Hall of Fame

Allen Iverson stood tall, emulating a larger than life figure. The barely six-foot guard entered the basketball Hall of Fame two years ago, becoming the first childhood icon of mine to achieve the ultimate honor. Saturday night a second childhood icon will enter the Hall of Fame. He played with intensity, passion and embodied the spirit of Philadelphia more than any athlete, even Iverson.

Brian Dawkins will deliver a speech Saturday night in Canton, Ohio that’ll perfectly capture his time as an Eagle, and exemplify who he is as a man. It’ll so accurately describe his football play and how he played every single game. Nobody attacked with more zest. Nobody carried himself with more swagger. Nobody played with more energy. Dawkins was Philadelphia football. The early 2000s were tremendous for a Philadelphia football fan as Dawkins turned in All-Pro season after All-Pro season. It’s when I first became one. Having a guy like Dawkins being in charge made the experience of becoming a football fan that much more enjoyable.

In the midst of training camp, the Philadelphia outlets have dedicated coverage to Dawkins. CSN Philly, with Derrick Gunn, ran an interview with the former Clemson safety earlier this week, where Dawkins described the realness of the depression and suicidal thoughts that clouded his brain. He felt alone. He spoke in such rawness about how he’d sit alone in a dark room, purposely avoiding his wife and child. It was his wife, Connie, who saved his life, Dawkins recalled. Dawkins, dealing with the pressures of being a football player and a new father, turned to alcohol. He abused it to deal with the pressures, so much so that he nearly ended his own life. Connie convinced him to get professional help, and Dawkins says he hasn’t had a sip of beer since his rookie season over 20 years ago.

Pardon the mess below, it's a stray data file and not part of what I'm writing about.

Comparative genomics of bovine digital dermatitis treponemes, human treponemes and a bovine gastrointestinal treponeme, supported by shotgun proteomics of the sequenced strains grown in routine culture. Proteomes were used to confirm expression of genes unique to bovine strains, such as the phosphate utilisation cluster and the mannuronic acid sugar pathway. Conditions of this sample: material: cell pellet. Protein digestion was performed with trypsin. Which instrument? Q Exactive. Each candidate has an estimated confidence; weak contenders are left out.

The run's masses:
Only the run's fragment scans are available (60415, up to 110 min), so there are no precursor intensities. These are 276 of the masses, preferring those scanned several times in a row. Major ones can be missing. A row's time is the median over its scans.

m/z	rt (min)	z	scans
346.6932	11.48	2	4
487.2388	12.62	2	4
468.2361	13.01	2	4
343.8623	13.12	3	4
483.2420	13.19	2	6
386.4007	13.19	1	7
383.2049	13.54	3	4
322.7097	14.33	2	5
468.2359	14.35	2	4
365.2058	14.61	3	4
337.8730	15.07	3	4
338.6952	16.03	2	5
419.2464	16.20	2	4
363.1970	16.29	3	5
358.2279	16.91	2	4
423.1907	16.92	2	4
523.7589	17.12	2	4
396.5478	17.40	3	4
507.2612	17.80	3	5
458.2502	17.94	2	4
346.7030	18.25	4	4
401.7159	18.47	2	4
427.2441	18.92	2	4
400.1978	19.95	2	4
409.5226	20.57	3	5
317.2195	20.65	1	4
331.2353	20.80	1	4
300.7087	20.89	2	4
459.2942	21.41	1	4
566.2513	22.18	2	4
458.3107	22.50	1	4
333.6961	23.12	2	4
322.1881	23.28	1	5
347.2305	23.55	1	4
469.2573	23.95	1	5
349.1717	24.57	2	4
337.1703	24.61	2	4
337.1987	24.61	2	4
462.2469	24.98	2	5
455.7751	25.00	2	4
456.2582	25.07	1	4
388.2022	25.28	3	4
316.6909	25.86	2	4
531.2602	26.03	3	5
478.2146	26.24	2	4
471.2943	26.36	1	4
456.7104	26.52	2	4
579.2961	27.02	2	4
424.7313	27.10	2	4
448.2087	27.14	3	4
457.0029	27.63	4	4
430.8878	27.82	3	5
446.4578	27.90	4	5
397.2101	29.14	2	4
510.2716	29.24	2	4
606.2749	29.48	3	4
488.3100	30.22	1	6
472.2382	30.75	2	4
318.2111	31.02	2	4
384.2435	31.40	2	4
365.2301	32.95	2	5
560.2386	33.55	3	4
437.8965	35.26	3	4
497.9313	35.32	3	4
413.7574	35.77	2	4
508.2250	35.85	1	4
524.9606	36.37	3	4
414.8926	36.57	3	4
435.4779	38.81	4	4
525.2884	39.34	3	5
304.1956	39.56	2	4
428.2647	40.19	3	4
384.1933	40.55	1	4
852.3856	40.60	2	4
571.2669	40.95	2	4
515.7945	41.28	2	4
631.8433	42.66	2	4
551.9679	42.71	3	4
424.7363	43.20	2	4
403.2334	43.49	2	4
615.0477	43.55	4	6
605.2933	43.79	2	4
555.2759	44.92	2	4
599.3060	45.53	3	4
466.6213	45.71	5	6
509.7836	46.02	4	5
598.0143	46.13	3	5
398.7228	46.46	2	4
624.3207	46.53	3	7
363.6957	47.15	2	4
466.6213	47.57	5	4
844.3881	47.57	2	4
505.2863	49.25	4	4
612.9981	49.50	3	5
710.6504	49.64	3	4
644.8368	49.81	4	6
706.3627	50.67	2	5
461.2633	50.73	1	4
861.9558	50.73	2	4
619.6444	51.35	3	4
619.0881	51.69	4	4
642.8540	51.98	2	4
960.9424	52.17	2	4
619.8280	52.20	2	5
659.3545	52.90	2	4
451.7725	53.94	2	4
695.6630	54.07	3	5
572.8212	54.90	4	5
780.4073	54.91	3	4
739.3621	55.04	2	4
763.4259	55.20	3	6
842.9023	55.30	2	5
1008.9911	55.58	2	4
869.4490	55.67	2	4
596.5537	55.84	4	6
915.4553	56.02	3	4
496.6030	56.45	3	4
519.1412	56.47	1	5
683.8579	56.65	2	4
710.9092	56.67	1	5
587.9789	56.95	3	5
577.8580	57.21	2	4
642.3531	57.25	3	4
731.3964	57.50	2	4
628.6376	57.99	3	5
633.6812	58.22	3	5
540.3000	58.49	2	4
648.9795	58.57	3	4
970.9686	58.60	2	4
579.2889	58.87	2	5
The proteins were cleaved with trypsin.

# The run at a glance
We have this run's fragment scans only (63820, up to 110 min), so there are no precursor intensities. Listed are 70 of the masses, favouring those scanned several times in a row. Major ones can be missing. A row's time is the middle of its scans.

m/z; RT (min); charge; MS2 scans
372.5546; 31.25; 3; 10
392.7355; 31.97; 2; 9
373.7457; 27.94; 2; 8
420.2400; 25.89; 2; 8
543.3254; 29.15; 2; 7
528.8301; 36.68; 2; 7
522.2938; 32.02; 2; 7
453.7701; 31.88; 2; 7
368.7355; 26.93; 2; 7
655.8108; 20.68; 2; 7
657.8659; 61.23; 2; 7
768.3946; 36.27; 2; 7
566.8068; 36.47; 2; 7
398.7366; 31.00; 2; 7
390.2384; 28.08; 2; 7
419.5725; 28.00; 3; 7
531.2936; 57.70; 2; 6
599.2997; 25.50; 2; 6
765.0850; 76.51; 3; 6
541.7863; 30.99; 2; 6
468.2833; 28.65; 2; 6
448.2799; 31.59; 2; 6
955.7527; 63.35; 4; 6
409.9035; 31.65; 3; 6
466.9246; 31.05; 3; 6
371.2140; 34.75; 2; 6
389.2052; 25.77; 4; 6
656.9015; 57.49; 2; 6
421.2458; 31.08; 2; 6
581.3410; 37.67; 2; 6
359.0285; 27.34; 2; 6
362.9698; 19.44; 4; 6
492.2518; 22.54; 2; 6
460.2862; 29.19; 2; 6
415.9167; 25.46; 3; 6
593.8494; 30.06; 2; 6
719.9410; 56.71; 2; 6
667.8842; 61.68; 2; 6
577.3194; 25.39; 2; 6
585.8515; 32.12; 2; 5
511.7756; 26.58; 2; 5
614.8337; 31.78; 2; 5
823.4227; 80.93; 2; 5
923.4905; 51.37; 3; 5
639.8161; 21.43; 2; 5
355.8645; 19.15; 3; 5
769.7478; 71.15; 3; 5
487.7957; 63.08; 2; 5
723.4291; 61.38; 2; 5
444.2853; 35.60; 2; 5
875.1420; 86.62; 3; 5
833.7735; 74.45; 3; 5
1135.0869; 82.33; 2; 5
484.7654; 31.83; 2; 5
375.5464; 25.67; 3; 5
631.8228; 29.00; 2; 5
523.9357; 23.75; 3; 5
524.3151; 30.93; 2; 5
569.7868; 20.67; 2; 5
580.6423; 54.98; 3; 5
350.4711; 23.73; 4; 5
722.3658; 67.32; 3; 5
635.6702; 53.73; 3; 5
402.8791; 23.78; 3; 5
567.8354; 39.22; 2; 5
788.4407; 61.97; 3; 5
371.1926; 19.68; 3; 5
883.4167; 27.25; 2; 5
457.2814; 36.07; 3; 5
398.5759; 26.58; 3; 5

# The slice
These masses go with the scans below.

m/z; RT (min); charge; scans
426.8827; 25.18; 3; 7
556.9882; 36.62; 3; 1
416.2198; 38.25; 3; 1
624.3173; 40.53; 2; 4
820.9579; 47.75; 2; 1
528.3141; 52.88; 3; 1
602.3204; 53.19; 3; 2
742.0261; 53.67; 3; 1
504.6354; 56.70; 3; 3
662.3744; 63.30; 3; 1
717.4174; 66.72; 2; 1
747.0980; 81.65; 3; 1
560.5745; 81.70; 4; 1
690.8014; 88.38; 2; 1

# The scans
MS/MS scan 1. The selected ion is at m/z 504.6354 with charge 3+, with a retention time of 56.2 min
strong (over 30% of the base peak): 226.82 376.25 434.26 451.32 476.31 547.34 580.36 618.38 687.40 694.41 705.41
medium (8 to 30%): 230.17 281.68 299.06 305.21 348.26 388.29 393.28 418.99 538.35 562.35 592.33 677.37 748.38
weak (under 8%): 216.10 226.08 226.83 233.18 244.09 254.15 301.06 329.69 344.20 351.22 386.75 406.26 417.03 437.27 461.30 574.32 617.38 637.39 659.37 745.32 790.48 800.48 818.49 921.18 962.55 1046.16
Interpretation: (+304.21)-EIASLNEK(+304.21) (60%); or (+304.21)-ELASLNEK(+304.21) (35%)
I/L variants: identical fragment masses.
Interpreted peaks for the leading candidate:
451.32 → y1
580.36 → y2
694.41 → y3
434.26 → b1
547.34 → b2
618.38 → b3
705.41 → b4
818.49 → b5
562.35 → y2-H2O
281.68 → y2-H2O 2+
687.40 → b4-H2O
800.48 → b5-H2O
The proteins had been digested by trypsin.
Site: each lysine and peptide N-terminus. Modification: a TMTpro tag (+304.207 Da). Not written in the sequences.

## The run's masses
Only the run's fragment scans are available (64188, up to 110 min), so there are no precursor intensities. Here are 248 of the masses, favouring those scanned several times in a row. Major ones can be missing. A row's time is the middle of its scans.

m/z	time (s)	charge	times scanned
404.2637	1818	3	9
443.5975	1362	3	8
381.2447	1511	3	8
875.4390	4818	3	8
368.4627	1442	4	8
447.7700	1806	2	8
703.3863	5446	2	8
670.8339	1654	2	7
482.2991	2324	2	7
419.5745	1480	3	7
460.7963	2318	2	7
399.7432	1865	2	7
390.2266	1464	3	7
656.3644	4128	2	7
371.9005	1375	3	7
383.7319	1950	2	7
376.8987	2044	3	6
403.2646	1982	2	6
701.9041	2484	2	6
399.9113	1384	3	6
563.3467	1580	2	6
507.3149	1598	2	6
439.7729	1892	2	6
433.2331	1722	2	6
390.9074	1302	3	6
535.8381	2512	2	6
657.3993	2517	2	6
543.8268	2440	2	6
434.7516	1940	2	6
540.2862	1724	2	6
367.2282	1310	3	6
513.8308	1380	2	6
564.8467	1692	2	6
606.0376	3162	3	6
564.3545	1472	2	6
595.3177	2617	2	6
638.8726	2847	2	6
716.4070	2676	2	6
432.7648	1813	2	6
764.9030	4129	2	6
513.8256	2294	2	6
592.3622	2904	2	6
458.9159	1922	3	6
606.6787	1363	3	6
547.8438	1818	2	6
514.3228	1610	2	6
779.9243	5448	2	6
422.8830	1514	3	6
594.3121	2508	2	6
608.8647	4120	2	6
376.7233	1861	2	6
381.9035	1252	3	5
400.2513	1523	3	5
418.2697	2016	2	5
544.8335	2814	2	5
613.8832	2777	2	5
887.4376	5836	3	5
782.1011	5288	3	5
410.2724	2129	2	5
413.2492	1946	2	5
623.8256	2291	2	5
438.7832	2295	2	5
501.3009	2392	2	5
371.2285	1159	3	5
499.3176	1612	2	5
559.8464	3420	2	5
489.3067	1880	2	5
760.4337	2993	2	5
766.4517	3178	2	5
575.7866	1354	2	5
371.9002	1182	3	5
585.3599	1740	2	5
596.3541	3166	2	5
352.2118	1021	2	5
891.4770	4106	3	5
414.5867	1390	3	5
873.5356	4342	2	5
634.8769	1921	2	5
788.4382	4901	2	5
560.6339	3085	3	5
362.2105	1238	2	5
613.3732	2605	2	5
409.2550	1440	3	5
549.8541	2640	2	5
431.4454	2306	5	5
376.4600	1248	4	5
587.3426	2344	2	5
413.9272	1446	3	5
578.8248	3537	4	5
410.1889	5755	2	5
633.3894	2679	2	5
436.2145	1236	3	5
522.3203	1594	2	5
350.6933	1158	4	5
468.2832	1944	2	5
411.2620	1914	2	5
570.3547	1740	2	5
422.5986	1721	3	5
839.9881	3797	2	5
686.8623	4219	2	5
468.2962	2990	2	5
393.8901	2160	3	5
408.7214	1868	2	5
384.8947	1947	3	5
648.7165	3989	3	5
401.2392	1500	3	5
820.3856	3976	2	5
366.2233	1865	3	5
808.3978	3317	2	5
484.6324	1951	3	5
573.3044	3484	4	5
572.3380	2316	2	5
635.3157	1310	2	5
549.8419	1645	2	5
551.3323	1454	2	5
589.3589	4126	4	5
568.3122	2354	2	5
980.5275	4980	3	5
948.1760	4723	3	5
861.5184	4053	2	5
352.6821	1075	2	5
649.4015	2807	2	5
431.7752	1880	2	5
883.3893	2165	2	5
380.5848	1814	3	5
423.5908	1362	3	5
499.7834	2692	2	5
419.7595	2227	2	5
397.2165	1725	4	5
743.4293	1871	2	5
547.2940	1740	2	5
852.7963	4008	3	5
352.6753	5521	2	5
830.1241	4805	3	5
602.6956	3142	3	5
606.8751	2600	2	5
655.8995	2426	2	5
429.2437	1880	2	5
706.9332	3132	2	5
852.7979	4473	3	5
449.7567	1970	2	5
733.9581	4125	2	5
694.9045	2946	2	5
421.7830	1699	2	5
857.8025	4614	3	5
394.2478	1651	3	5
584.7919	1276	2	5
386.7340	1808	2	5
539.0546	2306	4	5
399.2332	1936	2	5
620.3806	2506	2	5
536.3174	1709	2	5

He’d gone onto have a career unlike any safety in professional football. No safety forced more fumbles. No safety secured at least 30 career interceptions and 30 forced fumbles in a career. He played with the aggression and demeanor that proved to be the heartbeat of the late great Jim Johnson’s defense, a defense good enough to reach four straight conference championship games.

A hit that’s resurfaced all week, and will continue to resurface while discussing Weapon X, happened in January of 2005. Dawkins delivered the blow to Alge Crumpler, setting the tone on what ended up being a joyous day as the Eagles finally advanced to a Super Bowl. In an interview with Terry Bradshaw following the game, Dawkins screamed for the Delaware Valley to hear: “First of all, HALLELUJAH!” He then gave a speech as only Dawkins could give.

Never winning a ring as a player it felt only right for Dawkins to win one as a football operations executive this past year. In May Dawkins announced he was leaving the Eagles to pursue his next calling to, “inspire hope and increase the minds, bodies and souls of so many to come” as he wrote in a press release. It’s unclear what Dawkins will do, but it’ll require his leadership, his passion and his faith, three traits that make him such a dynamic personality. Dawkins changed, and became a truly wonderful person off the field.

Poll anybody about their favorite Eagle during those glory days, and it’s Dawkins more times than not. The Florida native embraced the city in more ways than one. Saturday night, he’ll inspire and motivate again. Just like he did every weekend.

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